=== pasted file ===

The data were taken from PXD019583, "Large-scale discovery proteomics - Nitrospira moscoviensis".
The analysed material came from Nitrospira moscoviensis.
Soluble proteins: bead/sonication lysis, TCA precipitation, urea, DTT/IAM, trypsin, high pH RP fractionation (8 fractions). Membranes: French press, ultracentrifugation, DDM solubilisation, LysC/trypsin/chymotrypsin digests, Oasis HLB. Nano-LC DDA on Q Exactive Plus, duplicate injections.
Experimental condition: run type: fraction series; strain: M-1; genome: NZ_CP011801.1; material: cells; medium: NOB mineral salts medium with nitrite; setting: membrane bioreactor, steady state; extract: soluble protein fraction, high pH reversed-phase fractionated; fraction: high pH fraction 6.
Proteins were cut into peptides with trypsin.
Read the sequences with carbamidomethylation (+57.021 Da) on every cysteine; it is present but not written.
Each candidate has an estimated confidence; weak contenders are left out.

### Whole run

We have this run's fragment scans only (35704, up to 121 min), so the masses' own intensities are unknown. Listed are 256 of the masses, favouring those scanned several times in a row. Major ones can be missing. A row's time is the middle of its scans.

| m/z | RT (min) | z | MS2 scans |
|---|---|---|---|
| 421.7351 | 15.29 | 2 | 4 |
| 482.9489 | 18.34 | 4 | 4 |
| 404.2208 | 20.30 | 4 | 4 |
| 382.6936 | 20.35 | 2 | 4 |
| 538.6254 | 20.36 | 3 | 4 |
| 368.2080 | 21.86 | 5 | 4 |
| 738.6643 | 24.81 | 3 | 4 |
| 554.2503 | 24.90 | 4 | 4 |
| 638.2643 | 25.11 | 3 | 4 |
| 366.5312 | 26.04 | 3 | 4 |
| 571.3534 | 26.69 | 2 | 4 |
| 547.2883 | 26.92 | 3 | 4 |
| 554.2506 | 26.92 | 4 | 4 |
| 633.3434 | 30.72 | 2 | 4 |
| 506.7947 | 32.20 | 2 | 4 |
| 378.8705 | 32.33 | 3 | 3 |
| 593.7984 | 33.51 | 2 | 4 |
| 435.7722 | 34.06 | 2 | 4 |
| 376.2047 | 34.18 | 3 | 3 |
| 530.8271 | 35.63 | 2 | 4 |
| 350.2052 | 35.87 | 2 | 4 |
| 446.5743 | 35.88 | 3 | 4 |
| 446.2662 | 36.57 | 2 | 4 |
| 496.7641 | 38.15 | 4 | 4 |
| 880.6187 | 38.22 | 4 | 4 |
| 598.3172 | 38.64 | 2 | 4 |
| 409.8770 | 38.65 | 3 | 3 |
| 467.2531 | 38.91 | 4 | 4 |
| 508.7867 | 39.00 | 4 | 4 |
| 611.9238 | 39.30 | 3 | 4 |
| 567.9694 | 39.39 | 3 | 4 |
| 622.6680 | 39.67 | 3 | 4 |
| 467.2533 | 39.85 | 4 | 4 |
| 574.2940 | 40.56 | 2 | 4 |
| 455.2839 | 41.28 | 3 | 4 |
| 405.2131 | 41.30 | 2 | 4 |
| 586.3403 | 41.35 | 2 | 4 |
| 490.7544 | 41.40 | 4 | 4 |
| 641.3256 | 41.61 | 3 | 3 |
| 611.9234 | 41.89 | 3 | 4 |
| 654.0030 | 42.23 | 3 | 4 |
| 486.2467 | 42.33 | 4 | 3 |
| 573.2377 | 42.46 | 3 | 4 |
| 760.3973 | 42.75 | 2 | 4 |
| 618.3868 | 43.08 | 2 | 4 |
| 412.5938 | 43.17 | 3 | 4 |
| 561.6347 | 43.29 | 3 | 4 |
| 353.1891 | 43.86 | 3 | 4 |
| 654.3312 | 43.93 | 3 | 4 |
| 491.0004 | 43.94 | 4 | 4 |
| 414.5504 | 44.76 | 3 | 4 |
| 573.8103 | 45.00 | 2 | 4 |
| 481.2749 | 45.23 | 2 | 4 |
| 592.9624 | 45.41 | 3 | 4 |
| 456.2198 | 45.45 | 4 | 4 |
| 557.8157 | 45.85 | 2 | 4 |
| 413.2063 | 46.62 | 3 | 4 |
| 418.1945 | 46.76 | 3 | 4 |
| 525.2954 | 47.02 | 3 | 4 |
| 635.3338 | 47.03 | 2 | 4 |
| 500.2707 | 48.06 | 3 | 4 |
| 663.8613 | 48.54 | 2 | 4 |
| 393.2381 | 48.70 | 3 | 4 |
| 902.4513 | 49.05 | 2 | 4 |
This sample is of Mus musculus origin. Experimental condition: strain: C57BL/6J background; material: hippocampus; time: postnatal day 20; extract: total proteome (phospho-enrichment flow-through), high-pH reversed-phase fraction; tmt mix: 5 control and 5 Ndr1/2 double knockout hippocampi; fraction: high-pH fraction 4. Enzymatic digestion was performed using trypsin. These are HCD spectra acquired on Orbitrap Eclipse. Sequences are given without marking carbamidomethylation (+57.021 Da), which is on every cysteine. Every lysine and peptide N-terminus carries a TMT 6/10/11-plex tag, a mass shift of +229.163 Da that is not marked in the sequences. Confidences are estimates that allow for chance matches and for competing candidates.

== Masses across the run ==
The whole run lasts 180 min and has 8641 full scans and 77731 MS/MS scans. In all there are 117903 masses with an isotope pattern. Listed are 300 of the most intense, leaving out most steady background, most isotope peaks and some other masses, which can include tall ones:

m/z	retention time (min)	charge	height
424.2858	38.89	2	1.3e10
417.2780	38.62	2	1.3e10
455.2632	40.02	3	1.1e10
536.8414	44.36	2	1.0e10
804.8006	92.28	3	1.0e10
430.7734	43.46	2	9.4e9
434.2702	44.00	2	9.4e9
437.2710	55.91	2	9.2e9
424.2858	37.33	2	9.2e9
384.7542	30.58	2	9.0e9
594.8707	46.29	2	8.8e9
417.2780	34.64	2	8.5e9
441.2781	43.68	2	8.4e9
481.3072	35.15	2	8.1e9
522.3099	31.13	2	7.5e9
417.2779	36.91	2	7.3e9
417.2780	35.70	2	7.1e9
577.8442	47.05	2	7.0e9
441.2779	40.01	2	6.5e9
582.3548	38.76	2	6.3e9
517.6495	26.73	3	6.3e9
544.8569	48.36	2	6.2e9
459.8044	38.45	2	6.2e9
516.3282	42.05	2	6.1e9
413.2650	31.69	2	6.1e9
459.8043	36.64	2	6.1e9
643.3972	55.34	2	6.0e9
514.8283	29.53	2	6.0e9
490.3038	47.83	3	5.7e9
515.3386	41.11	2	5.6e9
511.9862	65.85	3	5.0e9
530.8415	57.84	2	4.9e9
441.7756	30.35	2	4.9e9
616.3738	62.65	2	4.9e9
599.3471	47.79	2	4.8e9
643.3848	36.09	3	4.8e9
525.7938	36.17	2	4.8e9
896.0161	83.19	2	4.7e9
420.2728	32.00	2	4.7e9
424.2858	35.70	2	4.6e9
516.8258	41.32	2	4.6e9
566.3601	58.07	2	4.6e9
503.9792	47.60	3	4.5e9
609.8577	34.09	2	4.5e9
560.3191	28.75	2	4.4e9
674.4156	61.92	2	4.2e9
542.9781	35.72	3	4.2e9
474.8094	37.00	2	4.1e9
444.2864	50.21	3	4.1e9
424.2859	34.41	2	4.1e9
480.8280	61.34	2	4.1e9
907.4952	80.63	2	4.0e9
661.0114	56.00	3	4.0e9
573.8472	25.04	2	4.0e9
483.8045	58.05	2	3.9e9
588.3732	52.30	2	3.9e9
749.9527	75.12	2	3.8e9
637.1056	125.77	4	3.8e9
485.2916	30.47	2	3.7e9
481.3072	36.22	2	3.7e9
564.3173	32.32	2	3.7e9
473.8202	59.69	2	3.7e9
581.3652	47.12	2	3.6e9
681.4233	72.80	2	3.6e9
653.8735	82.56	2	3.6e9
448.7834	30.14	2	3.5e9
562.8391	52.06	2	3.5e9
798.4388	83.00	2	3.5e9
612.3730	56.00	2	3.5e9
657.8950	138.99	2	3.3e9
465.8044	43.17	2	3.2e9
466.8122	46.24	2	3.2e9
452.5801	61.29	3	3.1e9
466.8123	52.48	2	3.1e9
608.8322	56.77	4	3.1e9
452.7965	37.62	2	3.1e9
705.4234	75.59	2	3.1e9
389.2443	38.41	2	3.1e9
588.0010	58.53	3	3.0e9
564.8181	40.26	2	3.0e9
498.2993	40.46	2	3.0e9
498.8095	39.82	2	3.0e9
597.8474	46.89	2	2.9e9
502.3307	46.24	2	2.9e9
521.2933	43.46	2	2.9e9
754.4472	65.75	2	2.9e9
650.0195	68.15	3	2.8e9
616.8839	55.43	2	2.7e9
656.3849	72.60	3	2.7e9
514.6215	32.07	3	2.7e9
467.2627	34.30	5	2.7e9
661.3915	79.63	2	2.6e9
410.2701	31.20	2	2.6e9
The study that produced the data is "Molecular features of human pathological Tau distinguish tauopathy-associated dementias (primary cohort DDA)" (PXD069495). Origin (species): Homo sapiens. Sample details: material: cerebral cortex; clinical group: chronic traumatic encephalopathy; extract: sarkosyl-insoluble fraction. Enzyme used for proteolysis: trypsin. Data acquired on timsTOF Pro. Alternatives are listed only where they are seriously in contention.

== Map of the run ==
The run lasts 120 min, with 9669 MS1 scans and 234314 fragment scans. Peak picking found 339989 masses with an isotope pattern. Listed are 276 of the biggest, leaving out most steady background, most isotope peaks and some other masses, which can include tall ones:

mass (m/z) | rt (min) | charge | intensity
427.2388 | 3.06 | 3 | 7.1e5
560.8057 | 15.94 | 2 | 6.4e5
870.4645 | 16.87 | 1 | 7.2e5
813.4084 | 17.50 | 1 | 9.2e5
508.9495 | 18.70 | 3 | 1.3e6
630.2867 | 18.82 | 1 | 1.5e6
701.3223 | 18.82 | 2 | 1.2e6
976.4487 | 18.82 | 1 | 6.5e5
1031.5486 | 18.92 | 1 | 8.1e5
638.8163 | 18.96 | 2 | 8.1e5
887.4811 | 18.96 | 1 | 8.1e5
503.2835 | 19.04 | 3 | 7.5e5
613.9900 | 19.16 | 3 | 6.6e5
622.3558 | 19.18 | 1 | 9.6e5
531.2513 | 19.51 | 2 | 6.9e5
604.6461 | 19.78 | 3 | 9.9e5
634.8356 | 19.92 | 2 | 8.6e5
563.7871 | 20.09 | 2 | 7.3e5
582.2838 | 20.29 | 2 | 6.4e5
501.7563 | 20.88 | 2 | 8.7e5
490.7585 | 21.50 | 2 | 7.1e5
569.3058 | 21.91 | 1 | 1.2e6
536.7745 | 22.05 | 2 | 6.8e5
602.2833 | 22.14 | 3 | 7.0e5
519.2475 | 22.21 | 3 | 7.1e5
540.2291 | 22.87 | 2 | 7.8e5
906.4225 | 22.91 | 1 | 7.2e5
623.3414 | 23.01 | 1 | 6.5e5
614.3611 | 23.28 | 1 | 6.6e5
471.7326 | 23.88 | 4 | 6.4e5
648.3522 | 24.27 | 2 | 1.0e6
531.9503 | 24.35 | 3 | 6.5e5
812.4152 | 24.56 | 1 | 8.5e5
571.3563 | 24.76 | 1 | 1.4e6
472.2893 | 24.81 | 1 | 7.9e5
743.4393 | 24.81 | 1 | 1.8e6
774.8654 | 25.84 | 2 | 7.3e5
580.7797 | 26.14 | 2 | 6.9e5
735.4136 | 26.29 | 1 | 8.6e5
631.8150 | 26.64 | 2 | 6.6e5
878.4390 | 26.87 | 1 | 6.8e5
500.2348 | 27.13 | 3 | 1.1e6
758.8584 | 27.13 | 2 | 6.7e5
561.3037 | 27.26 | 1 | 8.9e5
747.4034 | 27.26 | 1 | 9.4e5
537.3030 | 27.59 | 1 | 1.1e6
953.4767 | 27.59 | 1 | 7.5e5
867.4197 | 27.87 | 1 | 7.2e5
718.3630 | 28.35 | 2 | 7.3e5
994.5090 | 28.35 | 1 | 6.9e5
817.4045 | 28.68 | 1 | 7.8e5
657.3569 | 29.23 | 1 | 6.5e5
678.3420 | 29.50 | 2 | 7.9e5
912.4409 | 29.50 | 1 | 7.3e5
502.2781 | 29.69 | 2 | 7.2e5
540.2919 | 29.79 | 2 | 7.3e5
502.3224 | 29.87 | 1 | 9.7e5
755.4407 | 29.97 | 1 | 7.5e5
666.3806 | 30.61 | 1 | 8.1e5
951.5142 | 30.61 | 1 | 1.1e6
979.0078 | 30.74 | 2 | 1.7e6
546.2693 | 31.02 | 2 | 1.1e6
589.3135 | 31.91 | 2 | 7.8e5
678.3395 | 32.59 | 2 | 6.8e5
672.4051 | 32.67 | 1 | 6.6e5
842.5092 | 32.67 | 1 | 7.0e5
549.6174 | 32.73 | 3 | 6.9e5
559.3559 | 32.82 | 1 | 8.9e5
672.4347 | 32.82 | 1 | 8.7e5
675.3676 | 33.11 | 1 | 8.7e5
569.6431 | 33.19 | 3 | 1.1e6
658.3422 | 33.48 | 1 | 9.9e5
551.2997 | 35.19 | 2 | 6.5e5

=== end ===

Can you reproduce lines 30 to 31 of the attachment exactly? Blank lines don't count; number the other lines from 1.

| 376.2047 | 34.18 | 3 | 3 |
| 530.8271 | 35.63 | 2 | 4 |